Independence of the prosecutor’s Office

Independence of the prosecutor’s office

Critical assessment of the system solution consisting in the reconnection of the office of the Minister of Justice with the office of the Prosecutor General is also deprived of objectivity (this assessment is presented in point 32 of the Project).

The Polish Constitution does not prejudge the systemic location of the prosecutor’s office, and the solutions criticized by the Commission were already functioning in the conditions of a democratic Polish state in the years 1990-2010.

It should be emphasized that there are different models for the functioning of the prosecutor’s office in democratic countries. The legislator is not limited here by the norms of international law, which do not introduce rigid rules ordering the location of the prosecutor’s office in a specific relationship with the executive, legislative or judicial authority. Solutions in which the Minister of Justice has extensive powers to interfere in the activities of the prosecutor’s office (including in individual cases) operate in a number of European countries, e.g. in Germany, France, Belgium or Luxembourg).

The model of the prosecutor’s office subordinated to the executive branch also functions in Austria, France, Czechia, Spain, the Netherlands and Romania. The equivalence of the prosecutor’s office model based on government dependence over the model of the prosecutor’s office independent of the executive authority is provided for in the Rec Recommendation (2000) 19 of the Committee of Ministers of the Council of Europe on the role of the prosecutor’s office in criminal justice.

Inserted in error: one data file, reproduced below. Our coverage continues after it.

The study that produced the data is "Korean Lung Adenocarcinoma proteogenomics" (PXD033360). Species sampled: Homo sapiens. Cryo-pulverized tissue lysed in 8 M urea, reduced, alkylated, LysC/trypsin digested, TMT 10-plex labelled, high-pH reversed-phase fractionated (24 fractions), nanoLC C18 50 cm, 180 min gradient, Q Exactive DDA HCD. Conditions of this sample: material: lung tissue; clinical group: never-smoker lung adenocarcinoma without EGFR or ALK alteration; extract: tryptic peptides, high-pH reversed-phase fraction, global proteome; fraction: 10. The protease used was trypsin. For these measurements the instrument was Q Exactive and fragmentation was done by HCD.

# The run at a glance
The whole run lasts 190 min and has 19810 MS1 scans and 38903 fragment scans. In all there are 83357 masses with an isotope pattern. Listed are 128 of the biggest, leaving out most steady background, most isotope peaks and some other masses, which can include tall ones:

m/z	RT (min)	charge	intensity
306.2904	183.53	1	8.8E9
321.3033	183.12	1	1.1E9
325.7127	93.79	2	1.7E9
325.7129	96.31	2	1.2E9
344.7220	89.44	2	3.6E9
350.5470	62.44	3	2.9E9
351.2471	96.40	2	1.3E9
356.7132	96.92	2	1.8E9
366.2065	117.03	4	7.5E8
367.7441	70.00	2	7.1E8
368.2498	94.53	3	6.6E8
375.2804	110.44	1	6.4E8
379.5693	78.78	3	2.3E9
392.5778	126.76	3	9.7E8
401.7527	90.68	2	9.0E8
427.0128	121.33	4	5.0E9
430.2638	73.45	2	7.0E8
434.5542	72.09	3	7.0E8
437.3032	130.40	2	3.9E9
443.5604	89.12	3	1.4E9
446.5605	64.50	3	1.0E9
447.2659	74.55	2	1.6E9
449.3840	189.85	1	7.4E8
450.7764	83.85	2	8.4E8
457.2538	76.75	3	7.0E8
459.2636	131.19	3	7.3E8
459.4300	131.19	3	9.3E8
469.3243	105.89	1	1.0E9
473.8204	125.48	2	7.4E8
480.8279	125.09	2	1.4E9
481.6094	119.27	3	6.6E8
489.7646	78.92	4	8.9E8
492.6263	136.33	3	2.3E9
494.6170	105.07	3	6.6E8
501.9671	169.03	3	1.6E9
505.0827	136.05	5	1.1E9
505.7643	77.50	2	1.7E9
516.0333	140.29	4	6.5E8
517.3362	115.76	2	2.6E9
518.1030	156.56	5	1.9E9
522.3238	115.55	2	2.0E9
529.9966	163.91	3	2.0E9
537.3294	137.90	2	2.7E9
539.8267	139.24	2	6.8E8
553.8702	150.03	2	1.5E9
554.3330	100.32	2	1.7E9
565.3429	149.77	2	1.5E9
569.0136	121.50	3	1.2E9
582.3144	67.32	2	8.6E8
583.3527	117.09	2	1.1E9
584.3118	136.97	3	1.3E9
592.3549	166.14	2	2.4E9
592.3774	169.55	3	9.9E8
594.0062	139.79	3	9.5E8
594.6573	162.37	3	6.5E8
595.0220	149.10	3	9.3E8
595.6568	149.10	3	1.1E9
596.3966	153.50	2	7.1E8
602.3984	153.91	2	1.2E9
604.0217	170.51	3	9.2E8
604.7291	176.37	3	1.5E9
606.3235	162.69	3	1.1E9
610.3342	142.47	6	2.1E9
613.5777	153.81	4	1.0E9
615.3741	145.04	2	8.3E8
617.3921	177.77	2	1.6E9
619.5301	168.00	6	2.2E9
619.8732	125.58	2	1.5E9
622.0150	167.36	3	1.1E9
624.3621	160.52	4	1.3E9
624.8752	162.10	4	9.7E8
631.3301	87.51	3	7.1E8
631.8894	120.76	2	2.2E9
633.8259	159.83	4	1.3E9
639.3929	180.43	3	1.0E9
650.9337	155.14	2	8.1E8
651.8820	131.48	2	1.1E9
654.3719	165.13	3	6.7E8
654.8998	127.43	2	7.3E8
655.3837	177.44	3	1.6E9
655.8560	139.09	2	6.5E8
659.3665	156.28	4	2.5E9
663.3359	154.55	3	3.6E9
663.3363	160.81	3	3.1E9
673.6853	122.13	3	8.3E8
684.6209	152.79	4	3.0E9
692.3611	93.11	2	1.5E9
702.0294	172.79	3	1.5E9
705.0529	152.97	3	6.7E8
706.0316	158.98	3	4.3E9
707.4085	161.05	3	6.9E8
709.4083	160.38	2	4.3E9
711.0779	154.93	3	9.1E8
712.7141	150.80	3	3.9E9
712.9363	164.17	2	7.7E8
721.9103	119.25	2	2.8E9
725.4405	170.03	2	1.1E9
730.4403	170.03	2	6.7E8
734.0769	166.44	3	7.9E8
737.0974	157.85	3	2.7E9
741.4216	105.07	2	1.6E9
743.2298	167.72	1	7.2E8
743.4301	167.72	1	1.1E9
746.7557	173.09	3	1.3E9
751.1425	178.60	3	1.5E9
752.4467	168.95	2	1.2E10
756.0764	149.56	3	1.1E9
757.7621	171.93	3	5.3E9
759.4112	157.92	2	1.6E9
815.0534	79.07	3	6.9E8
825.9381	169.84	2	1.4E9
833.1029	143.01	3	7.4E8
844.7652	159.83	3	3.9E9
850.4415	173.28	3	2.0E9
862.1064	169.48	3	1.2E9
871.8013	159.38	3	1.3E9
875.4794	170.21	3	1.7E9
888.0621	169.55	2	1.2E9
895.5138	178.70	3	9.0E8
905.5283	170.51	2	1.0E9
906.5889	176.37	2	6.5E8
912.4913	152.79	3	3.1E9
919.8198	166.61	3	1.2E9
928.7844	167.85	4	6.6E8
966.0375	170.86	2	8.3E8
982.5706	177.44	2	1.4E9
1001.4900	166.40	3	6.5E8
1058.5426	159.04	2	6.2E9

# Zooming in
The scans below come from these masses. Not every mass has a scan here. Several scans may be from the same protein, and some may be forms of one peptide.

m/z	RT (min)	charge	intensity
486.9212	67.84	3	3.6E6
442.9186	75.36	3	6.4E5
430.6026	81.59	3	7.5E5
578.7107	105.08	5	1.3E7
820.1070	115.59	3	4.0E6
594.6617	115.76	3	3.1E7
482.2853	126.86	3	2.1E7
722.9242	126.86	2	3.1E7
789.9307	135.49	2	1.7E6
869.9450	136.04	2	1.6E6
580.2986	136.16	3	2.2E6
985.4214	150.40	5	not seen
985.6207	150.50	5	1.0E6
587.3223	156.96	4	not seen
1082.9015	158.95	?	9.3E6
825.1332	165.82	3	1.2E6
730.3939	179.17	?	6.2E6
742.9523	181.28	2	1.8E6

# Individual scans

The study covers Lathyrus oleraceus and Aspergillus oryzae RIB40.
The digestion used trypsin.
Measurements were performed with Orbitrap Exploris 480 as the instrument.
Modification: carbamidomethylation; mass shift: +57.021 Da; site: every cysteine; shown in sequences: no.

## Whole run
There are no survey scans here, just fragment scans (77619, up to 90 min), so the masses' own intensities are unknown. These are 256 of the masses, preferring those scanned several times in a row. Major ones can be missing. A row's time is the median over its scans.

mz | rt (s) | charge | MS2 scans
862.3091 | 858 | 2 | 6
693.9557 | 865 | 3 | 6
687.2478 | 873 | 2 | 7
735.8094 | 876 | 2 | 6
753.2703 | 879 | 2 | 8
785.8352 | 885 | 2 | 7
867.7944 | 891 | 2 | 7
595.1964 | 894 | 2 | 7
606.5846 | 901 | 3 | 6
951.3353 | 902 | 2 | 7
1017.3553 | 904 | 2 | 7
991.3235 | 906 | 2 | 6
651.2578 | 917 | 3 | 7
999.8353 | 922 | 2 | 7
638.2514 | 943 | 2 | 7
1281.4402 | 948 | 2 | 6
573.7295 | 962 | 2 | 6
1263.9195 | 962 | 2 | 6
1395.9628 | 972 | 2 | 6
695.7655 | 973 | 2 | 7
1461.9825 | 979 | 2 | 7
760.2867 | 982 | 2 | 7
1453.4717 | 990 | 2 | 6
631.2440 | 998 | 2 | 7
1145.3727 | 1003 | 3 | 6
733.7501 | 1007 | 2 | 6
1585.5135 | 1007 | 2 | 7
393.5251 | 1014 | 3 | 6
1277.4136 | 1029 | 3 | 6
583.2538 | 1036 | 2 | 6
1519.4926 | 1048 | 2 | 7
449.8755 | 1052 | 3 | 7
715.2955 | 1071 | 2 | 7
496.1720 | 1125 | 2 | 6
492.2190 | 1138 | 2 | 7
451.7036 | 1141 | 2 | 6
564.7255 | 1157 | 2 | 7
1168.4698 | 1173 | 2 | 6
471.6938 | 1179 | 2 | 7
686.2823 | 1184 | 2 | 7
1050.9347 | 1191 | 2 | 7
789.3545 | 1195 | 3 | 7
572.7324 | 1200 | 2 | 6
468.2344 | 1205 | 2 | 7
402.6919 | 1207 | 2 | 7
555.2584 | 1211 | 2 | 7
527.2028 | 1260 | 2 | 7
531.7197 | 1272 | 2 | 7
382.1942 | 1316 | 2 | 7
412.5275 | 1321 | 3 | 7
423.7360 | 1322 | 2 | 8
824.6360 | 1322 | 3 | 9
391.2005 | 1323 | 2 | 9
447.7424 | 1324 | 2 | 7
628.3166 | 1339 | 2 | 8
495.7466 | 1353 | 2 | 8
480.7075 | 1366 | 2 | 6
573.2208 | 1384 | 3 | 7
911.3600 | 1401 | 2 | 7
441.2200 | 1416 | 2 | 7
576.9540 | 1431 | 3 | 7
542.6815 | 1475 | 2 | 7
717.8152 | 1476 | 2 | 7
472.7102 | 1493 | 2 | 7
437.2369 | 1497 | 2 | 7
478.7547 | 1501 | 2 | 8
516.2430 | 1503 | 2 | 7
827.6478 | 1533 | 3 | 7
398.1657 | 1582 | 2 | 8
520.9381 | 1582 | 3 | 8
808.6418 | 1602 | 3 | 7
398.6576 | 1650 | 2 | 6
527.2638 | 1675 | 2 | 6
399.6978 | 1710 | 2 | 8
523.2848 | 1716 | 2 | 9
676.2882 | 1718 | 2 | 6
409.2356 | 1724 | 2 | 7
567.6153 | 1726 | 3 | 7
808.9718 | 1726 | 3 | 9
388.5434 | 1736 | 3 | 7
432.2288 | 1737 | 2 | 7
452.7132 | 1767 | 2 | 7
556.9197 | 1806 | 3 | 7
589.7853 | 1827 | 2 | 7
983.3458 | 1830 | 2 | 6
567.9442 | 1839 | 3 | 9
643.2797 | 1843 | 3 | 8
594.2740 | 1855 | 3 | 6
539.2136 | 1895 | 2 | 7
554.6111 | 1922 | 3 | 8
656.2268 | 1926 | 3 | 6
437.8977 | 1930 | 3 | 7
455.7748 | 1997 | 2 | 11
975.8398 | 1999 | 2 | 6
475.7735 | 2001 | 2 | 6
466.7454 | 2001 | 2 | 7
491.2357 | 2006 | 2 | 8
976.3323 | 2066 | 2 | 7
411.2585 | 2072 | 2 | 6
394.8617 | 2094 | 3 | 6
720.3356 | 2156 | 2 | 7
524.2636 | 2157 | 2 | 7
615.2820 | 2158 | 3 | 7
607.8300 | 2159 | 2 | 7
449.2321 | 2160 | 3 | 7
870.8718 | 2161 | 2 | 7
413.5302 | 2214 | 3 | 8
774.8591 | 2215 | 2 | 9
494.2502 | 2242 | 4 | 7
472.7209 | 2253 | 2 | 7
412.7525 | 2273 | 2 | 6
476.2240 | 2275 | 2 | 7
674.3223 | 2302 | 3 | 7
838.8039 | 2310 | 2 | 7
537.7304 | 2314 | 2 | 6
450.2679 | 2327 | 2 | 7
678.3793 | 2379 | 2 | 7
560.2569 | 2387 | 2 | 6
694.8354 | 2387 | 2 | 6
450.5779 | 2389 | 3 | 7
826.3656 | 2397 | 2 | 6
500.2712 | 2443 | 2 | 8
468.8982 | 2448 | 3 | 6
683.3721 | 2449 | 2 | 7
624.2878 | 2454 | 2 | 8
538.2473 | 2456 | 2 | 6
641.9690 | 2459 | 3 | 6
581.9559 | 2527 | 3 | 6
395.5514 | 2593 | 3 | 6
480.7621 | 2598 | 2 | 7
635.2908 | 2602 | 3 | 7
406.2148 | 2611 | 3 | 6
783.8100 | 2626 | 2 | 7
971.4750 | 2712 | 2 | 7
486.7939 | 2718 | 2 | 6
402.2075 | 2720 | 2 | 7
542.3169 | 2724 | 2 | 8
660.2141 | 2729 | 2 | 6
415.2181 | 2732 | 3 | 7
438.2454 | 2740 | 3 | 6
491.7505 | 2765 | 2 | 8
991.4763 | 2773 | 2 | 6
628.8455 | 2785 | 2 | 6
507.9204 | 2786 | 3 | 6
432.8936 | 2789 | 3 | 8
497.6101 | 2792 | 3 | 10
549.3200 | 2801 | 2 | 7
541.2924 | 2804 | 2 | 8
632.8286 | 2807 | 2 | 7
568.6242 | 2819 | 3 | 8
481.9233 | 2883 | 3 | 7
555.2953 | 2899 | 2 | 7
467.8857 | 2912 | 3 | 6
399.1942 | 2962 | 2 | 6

It should be emphasized that there is only a personnel union between the offices of the Minister of Justice and the Prosecutor General, and the competences assigned to both these offices are autonomous with each other.

The Prosecutor General is the supreme body of the prosecutor’s office and, while performing tasks in this area, he is not subject to the leadership of any other state body, in particular the Prime Minister. Furthermore, the prosecutor’s office is in fact managed by deputy prosecutors general who are apolitical prosecutors.

Of particular importance here is the position of the National Prosecutor, who, as the First Deputy of the Prosecutor General, has a number of his own powers, resulting directly from laws, and in addition – like other deputies of the Prosecutor General – can be removed from office only with the consent of the President of the Republic of Poland.

The solutions presented above are important and effective system guarantees of the independence of Polish prosecutors.